Youth program goes bilingual.
Be a LEADer LEAD, a Eugene-based youth-leadership program for low-income adolescents between the ages of 12 and 17, is now recruiting new members for its three groups, which meet weekly from mid-September through June. Two groups are based in Eugene. A third group for Spanish-speaking teens will meet in Springfield. The program is free to teens who qualify for free or reduced school lunch programs or other types of aid. To sign up, phone LEAD's office at 342-TEEN. For more information, visit www.leadteen.com
SPRINGFIELD - For the past decade, the LEAD youth program has helped guide hundreds of local, low-income teens through the rough waters of adolescence.
Now, organizers of the Leadership, Education, Adventure, Direction program say it's time to focus some of their work on the Eugene-Springfield area's growing Latino population.
A youth group designed specifically with Spanish-speaking teens in mind will begin weekly meetings this month in Springfield. About the only difference between LEAD's two English-language clubs in Eugene and the new group is that the program's existing leadership-development curriculum will be presented in Spanish.
"We've been wanting to outreach to teens and families who are Spanish-speaking and don't access our services in English," LEAD director Maj Rafferty said. "We know there are a lot of teens who can benefit from this. We've had (Spanish speakers attend the English-based groups), but we figure these things will make more sense to them in their first language."
Those "things" include promoting a healthy, drug-free lifestyle and developing leadership skills.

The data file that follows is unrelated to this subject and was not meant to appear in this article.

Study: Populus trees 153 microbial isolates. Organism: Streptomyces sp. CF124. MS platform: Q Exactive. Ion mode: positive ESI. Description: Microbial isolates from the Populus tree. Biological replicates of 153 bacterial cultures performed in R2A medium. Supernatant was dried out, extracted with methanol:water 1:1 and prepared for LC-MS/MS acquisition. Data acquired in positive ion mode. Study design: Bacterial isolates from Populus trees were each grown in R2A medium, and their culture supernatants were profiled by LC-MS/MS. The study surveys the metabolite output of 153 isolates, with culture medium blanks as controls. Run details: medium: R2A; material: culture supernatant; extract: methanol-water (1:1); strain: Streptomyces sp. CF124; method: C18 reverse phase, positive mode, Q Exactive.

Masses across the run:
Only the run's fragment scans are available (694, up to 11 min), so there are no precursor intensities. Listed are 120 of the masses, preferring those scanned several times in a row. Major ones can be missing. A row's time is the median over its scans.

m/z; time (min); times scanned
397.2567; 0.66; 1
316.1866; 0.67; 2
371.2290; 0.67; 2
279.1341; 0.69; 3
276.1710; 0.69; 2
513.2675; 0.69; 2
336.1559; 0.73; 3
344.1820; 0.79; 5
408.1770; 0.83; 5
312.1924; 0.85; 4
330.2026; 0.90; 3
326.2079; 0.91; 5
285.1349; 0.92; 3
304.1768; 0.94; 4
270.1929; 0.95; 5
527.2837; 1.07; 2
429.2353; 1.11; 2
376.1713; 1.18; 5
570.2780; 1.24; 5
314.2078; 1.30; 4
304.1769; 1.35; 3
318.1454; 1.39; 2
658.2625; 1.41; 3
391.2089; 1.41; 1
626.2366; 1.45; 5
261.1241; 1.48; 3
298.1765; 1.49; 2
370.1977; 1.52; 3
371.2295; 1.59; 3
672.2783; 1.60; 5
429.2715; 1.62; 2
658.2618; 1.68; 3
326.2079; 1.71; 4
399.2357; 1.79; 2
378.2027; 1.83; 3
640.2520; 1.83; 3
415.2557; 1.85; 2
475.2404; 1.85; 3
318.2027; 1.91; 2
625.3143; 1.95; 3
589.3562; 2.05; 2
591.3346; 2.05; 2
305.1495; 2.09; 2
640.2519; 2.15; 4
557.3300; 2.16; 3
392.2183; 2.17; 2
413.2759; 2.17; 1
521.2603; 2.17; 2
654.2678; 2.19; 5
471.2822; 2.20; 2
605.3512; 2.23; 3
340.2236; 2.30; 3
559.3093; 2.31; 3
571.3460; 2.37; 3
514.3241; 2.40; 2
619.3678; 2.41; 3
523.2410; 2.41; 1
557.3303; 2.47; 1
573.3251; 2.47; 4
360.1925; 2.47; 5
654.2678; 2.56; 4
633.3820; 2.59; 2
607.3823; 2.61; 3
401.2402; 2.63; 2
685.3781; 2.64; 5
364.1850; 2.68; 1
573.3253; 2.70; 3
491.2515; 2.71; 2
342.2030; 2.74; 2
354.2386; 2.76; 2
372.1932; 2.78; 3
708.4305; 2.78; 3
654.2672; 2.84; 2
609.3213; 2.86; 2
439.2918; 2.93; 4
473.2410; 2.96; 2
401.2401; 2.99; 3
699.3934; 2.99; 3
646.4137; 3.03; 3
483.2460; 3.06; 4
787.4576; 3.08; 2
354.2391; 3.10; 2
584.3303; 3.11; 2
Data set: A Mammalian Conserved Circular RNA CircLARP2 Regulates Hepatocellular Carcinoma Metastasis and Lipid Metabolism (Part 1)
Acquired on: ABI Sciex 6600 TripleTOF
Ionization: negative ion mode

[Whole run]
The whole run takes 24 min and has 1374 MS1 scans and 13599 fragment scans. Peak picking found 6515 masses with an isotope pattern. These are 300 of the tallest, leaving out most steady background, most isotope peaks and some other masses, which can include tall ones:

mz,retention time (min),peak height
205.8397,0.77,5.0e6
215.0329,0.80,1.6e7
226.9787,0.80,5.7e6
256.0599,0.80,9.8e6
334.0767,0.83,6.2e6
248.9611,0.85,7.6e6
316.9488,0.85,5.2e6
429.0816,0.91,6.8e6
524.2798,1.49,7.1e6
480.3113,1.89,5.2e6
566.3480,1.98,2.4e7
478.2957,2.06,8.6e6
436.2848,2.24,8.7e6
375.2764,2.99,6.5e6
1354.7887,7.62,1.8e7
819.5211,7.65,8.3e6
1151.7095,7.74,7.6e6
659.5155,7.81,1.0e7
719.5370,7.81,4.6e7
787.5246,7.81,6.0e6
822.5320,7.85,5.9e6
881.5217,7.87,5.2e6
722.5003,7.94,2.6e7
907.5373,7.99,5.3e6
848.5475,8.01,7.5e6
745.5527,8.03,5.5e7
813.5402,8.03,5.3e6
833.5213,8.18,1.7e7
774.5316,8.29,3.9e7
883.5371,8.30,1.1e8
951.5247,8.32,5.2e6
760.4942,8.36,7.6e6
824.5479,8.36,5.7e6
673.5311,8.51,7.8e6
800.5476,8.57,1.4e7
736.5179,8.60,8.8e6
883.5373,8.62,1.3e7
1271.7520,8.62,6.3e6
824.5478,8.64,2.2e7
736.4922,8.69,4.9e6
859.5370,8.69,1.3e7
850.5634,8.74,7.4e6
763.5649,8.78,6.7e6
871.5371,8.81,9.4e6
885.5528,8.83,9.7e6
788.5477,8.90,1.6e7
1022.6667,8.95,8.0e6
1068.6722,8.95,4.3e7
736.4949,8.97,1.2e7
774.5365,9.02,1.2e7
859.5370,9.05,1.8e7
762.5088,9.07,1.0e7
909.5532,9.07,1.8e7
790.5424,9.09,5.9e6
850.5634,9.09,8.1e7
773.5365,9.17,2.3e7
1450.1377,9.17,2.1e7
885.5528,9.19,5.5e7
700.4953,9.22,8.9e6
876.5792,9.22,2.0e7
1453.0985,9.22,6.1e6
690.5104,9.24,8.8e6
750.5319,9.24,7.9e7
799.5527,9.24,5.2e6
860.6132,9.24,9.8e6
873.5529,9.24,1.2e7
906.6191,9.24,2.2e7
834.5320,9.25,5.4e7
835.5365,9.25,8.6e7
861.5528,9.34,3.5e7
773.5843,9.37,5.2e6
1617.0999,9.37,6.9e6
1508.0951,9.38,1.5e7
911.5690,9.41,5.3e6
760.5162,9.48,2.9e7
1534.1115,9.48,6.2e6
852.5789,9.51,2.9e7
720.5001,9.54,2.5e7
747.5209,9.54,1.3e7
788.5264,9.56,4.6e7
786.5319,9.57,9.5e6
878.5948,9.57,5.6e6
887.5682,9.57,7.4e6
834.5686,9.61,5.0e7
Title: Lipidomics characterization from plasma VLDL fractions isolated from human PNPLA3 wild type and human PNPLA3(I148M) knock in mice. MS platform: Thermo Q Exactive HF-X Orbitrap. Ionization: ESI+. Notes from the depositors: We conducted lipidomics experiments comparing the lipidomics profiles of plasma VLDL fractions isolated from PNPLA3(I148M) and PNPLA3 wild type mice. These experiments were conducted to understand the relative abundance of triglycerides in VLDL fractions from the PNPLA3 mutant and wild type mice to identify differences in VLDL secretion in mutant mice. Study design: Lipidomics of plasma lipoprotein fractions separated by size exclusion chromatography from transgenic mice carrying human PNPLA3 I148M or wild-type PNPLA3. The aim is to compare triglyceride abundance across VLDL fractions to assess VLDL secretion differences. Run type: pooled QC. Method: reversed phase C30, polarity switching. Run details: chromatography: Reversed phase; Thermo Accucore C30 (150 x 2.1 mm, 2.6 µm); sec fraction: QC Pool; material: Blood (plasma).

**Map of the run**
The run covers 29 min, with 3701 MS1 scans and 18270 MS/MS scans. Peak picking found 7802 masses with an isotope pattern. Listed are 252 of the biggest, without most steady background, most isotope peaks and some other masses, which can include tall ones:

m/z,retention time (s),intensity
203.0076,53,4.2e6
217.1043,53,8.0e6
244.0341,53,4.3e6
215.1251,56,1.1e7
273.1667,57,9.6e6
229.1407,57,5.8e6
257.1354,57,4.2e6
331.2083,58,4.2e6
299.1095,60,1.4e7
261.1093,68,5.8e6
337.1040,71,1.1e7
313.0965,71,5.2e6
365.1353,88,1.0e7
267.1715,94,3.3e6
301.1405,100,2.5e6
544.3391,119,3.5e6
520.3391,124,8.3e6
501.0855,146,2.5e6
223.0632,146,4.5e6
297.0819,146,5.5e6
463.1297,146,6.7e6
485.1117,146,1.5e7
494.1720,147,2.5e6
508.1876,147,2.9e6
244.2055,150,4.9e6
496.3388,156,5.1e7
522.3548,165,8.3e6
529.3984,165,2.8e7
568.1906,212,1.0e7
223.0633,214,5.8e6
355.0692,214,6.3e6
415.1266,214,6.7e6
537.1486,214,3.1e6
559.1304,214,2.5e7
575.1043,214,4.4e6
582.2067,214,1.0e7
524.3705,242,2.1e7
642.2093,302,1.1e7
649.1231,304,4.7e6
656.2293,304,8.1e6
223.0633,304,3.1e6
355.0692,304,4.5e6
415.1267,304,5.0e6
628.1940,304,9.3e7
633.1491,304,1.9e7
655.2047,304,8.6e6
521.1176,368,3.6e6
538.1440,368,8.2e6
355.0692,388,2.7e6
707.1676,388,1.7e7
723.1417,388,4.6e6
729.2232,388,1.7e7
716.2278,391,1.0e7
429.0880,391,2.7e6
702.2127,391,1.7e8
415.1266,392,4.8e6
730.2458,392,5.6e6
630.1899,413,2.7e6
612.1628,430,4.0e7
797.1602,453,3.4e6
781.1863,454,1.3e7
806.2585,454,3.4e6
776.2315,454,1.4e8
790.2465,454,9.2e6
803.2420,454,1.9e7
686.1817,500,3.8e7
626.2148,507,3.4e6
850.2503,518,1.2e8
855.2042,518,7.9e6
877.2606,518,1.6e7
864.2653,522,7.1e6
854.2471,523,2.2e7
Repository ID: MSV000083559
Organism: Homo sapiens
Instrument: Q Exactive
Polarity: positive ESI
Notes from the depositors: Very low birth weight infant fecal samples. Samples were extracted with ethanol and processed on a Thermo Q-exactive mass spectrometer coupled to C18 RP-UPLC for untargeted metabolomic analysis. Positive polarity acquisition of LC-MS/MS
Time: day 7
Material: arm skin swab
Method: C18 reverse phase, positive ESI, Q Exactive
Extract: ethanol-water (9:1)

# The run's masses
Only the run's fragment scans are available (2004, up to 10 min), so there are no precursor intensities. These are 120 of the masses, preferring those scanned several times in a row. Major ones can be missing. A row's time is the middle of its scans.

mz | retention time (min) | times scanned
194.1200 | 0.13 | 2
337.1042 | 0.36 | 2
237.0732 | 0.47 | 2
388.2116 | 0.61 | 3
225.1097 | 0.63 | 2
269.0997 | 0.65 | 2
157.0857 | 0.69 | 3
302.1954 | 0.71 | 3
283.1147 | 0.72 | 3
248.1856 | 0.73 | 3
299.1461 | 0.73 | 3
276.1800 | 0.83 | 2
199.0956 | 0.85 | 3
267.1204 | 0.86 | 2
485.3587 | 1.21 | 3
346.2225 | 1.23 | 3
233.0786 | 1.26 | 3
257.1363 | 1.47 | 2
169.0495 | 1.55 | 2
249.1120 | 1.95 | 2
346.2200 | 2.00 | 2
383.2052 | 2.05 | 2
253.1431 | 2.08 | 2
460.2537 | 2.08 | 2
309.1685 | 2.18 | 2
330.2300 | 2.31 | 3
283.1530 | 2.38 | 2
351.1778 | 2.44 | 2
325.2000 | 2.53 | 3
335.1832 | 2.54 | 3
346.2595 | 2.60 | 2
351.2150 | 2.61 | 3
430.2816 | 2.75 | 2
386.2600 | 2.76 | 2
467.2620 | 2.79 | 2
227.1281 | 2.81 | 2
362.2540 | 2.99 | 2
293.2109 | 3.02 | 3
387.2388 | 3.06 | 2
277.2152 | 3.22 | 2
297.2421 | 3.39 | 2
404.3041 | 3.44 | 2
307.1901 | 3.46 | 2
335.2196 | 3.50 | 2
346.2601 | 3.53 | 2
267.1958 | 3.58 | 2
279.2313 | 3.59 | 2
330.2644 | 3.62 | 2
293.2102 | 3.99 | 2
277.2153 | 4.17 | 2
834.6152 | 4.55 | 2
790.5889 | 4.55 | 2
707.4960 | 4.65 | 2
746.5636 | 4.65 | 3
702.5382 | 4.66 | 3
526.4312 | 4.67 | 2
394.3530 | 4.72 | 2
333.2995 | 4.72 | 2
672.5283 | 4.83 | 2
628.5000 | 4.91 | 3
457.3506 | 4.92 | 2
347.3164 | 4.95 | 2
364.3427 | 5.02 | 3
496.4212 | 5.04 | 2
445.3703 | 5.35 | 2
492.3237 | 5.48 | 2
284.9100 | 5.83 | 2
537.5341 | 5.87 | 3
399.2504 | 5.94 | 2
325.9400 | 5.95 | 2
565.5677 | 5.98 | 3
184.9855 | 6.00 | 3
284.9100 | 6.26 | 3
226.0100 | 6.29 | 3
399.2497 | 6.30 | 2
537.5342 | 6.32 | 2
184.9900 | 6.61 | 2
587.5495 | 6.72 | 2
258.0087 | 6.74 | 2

Rafferty and others say the need for a Spanish-language version of the LEAD program has increased sharply since the organization started in 1996.
"This will bridge a huge gap in this community, and I am thrilled to see it happening here," said Patricia Cortez, youth program coordinator at Amigos Multicultural Services Center in Eugene. "I don't know of any other program like (LEAD) that offers its services in (Spanish). This can only help us create a more collective community, and one that embraces all kinds of people."
It's unclear how many Spanish-speaking teens live in Lane County. Census counts put the county's Hispanic population at about 17,000, but that could be a low estimate.
The new group will meet Wednesday evenings at Brattain House, which through the Springfield School District provides community services, including an English-language learning program for Spanish-speaking students. Many of those youngsters will likely join the LEAD group, said Gloria Griffin, a Brattain House project coordinator.
To qualify for LEAD, a youth must be between the ages of 12 and 17 and qualify for free or reduced lunch programs or other assistance. LEAD is a nonprofit funded through private donations, grants and contributions from the city of Eugene and Lane County.
To many teens, LEAD works as a support group. Some join to gain leadership and job skills. Others sign up because they'll get a chance to take part in monthly outings where they can raft a river or go scuba diving. Youths involved with the program typically come from families who can't afford to go on those sorts of trips, Rafferty said.
Before participating in any LEAD activities, teens must pledge to follow what the group calls the Three Commitments: staying in school through graduation, obeying the law, and identifying and following a "life assignment" of their choosing.
Anyone who breaks a rule faces discipline from a peer review board, which can suspend teens from the program.
"It's like positive peer pressure, and it works," Rafferty said. "A lot of (the teens) don't have powerful role models, so they latch on to LEAD and it becomes a great thing for them. They're able to share their own difficulties with others who understand where they're coming from, and it gives them a chance to work together and figure out ways to solve those problems."